Karl Rove has done it again. He's turned legitimate political debate into partisan propaganda. In an e-mail
to Politico this weekend, the former George W. Bush uber-strategist who has long been accused of assorted dirty tricks
, blasted President Obama for cooking up an "enemies list." And on "Fox News Sunday," he charged
that Obama was creating "some kind of enemies list," adding, "How dare the president do this." But Rove is using a historical term inaccurately -- of course, to score a political point.
What triggered Rove's false claim was a Democratic Party ad that accused Rove, Ed Gillespie (a former Bush aide), and the U.S. Chamber of Commerce of "stealing our democracy." At issue are the efforts of American Crossroads and Crossroads GPS, two groups co-founded by Rove, Gillespie, and the Chamber of Commerce to dump millions of dollars
in campaign money from unidentified sources into dozens of House and Senate races in the 2010 elections to lift Republican candidates. Thanks to the Supreme Court's Citizens United
decision, groups like these can spend unlimited amounts of money to influence federal elections, and they do not have to identify the sources of their campaign cash.
With these organizations outgunning Democratic-leaning outfits, the Obama White House has launched an assault on them. On the campaign trail, Obama has noted
that "groups that receive foreign money are spending huge sums to influence American elections, and they won't tell you where the money for their [political] ads come from." (The liberal Center for American Progress last week put out a report
on the chamber's foreign money connections.) On Saturday, The New York Times reported that the chamber was not doing anything "improper or even unusual"
for a political advocacy group, but the business organization is pouring $75 million into House and Senate races, a figure far beyond the reach of many groups. And on "Face the Nation" this past Sunday, White House aide David Axelrod said
: "Why not simply disclose where this money is coming from? And then all of these questions will be answered. . . . These interest groups . . . are now the major force in some of these campaigns. . . . This issue of this special-interest spending is very important. It's never happened before, that organizations are spending this kind of money." Meanwhile, Rove and Gillespie's groups are aiming to spend $50 million
on the elections to bolster Republican candidates. (Two campaign finance watchdog groups have asked the IRS to investigate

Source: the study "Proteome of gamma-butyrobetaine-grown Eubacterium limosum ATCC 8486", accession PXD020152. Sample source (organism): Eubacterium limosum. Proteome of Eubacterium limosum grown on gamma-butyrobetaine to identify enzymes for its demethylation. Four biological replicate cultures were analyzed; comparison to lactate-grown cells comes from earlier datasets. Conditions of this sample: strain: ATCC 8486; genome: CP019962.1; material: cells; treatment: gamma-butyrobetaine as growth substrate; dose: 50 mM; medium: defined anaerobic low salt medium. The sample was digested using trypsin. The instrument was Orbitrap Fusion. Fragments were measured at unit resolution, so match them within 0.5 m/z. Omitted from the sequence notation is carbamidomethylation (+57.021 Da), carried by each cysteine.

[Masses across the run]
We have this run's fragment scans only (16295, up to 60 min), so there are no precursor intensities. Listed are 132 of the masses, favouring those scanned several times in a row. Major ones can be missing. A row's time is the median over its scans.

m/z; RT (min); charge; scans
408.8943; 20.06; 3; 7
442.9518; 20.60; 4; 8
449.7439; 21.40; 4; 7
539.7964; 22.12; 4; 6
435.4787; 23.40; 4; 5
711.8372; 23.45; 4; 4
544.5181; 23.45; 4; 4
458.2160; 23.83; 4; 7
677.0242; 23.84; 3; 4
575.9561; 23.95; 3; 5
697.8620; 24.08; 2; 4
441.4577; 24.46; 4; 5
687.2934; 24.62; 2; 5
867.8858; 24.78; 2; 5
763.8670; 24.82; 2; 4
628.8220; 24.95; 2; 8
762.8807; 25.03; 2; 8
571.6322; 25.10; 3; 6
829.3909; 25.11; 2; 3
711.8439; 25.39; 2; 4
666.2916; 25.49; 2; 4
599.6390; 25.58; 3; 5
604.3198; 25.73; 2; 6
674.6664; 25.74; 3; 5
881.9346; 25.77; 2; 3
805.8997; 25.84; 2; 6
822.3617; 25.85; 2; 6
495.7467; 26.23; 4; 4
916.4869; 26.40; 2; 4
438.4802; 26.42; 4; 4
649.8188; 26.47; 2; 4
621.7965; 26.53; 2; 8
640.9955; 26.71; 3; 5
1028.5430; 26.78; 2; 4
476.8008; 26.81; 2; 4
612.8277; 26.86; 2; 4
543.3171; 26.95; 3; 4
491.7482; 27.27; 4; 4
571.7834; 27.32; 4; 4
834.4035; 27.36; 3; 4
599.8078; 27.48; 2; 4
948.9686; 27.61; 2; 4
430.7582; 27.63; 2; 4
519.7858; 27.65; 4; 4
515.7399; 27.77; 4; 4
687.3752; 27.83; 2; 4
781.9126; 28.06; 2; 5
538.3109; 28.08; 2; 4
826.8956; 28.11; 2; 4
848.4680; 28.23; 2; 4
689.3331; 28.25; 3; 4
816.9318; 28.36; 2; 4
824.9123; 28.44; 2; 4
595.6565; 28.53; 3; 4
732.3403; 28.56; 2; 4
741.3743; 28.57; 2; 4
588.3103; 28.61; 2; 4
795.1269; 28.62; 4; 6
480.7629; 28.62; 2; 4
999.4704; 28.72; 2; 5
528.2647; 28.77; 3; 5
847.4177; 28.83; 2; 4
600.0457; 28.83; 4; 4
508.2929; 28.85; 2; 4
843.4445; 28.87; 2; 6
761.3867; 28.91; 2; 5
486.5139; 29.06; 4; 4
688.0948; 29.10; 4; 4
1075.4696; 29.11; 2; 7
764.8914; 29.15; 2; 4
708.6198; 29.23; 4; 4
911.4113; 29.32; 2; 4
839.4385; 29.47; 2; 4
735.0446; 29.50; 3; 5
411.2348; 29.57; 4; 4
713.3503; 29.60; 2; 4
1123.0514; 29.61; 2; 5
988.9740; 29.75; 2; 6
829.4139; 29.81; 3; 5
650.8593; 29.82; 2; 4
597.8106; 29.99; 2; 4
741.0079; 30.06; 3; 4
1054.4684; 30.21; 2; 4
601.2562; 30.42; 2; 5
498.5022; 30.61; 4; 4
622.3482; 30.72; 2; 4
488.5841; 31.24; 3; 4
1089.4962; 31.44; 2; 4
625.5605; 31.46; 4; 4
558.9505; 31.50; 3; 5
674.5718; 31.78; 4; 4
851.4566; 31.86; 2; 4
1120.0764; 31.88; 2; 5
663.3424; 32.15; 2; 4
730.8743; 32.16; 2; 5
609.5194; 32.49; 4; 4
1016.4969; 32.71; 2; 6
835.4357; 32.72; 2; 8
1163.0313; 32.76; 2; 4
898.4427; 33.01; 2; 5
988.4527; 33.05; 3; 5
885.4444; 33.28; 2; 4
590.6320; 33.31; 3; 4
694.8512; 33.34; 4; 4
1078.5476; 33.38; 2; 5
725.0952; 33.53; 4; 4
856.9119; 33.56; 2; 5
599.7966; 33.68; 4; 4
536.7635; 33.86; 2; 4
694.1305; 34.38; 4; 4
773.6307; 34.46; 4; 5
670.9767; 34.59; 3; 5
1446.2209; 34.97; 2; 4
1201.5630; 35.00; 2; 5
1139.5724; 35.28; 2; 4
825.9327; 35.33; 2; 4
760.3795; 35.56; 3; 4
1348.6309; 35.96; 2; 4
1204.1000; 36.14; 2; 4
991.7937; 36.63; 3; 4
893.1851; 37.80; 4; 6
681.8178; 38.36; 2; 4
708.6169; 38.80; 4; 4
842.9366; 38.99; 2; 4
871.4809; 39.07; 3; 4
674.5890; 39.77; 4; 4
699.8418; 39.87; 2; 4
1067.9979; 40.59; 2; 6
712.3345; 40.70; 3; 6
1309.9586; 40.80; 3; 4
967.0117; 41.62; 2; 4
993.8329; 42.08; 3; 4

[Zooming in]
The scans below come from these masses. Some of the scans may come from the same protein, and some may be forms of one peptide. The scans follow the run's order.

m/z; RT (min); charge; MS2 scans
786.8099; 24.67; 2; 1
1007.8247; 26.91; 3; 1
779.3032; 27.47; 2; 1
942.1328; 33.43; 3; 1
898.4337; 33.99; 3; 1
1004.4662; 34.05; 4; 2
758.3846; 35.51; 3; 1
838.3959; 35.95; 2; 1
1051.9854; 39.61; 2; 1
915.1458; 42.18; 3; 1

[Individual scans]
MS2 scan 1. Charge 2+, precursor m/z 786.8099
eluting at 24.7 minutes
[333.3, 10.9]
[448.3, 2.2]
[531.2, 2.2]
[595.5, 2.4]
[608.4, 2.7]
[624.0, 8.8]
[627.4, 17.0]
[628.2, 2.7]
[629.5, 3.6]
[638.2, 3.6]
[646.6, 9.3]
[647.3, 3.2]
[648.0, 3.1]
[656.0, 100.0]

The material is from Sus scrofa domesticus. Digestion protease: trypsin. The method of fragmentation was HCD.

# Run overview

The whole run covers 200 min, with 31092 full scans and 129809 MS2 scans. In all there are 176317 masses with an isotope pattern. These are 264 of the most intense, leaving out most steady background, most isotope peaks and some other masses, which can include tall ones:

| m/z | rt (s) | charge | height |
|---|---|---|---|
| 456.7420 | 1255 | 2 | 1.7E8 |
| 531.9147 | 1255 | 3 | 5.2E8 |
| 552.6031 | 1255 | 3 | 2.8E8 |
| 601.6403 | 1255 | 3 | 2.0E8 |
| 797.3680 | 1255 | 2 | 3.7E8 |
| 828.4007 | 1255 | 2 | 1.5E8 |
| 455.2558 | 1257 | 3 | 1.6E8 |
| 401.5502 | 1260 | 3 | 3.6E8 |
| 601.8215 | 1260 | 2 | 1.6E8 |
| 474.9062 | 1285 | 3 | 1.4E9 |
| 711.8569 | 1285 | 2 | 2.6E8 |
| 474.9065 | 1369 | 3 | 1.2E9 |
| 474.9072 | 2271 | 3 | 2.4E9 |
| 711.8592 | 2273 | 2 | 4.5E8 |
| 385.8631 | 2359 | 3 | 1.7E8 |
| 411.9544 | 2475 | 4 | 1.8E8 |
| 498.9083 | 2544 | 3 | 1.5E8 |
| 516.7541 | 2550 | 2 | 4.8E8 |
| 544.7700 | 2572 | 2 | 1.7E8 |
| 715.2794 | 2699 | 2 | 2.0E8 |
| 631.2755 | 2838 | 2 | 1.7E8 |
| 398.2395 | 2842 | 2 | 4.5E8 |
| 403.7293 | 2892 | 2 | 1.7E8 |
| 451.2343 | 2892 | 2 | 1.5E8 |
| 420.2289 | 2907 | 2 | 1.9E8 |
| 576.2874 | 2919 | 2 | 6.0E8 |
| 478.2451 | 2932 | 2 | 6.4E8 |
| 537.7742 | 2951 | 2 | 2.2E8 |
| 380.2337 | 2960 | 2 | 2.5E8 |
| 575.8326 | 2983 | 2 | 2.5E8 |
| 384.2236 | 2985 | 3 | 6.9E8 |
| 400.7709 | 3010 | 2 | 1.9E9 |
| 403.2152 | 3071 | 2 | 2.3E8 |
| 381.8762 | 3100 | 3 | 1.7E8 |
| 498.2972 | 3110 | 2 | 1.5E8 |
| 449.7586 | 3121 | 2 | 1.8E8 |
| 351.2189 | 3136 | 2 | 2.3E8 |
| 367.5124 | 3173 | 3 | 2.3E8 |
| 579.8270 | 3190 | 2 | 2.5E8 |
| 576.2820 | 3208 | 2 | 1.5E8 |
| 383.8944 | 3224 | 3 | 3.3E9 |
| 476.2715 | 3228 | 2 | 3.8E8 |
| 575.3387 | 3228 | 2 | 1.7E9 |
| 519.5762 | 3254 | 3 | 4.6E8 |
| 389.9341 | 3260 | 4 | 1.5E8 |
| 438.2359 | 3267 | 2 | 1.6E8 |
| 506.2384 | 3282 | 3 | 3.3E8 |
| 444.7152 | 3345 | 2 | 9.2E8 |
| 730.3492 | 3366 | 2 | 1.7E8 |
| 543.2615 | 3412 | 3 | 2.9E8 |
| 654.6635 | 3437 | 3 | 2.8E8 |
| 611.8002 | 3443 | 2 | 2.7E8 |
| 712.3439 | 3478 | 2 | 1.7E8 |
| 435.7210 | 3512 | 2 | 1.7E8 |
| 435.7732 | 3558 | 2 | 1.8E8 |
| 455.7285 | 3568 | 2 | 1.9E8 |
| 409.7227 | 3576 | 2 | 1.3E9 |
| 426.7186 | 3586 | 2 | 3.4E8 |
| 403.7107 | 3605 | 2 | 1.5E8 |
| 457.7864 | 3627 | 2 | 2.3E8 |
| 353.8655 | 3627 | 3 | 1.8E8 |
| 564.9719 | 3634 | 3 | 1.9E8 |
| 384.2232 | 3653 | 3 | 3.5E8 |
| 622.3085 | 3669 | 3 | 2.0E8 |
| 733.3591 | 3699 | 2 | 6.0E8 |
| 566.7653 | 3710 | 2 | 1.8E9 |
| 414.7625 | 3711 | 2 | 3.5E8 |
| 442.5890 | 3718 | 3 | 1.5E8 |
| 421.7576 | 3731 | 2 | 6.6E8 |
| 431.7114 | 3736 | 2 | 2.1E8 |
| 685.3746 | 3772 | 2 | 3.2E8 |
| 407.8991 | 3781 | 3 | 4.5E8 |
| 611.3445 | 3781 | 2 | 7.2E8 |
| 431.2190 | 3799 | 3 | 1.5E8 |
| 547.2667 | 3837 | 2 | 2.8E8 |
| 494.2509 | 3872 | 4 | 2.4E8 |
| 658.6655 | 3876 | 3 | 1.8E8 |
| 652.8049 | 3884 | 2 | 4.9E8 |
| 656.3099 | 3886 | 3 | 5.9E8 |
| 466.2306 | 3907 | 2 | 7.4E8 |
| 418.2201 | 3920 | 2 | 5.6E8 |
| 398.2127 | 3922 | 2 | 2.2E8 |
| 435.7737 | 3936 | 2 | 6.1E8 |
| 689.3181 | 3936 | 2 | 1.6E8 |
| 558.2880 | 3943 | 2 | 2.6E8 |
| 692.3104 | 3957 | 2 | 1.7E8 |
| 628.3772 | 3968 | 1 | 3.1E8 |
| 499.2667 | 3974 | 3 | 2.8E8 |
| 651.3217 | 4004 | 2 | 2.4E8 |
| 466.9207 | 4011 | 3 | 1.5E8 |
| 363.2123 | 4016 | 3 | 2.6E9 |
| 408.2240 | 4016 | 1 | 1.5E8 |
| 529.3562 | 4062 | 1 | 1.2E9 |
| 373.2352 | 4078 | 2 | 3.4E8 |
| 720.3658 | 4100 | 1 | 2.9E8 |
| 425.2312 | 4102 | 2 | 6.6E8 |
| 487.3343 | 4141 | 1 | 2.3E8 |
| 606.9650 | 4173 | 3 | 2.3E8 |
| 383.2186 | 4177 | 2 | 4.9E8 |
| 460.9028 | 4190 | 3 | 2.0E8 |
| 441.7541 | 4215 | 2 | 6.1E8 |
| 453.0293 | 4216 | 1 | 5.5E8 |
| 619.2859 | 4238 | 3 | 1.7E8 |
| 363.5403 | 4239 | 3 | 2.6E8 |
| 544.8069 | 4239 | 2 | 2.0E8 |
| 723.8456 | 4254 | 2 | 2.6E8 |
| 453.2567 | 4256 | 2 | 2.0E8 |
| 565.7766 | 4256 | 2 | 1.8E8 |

one of the Rove/Gillespie groups for possibly violating tax laws that limit the political activities of nonprofits.)
Rove may be gone from the White House, but he's hardly forgotten, and the Democrats have relished turning an old target into a new target. But in responding to the White House assault, Rove has engaged in what he's so well-known for: spin.
Calling out political opponents is not equivalent to drafting "an enemies list." For younger readers who may not be familiar with the term, it comes from Richard Nixon's heart of darkness. When Nixon was in the White House, his aides compiled what was officially known as the "Opponents List" or the "Political Enemies List." It was a secret roster. Its first iteration listed 20 names, including top Democratic fundraisers and strategists, the managing editor of The Los Angeles Times, two liberal Democratic members of Congress (Ron Dellums and John Conyers), CBS newsman Daniel Schorr, and actor Paul Newman. A subsequent list expanded Nixon's official enemies to several hundred people, including Ted Kennedy, Bill Cosby, Gregory Peck, football great Joe Namath, and the entire New York Times and Washington Post. A White House memo detailed the purpose of the list: "how we can use the available federal machinery to screw our political enemies." Think IRS audits.
By pointing a finger at Rove, Gillespie, and the Chamber of Commerce, Obama is not crafting a covert list of people to screw. He is trying to shame them into disclosing who is financing their multimillion-dollar campaigns to elect Republicans. Obama is correct when he decries the broken campaign finance system, which is easily swayed by special interests and wealthy folks. Under Citizens United
, a billionaire industrialist who hates environmental regulations can flood a House or Senate race with ads (true or false) denouncing the candidate who supports environmental safeguards. The ads don't have to state who's behind them. The billionaire could hide behind a perfectly pleasant-sounding name: say, Citizens for Restoring American Progress. One sad truth of U.S. politics is that money and ads usually (though not always) do influence outcomes in congressional races. Consequently, secret funders have much clout and can shape American democracy. (Earlier this year, the House passed Obama-backed legislation that would force disclosure of contributions, but Republicans blocked it in the Senate.)
It is unlikely that Rove, Gillespie, the chamber, and others engaged in this covert politics will indeed be shamed by Obama and his Democratic allies into making their money men and women public. We can expect this debate to continue as Election Day nears. So if Rove wants to defend this practice of secret-cash politics, he should do so openly and not duck behind a canard. That is, let him explain why he shouldn't be on a list of the enemies of transparency and open and accountable government.
You can follow David Corn's postings and media appearances via Twitter.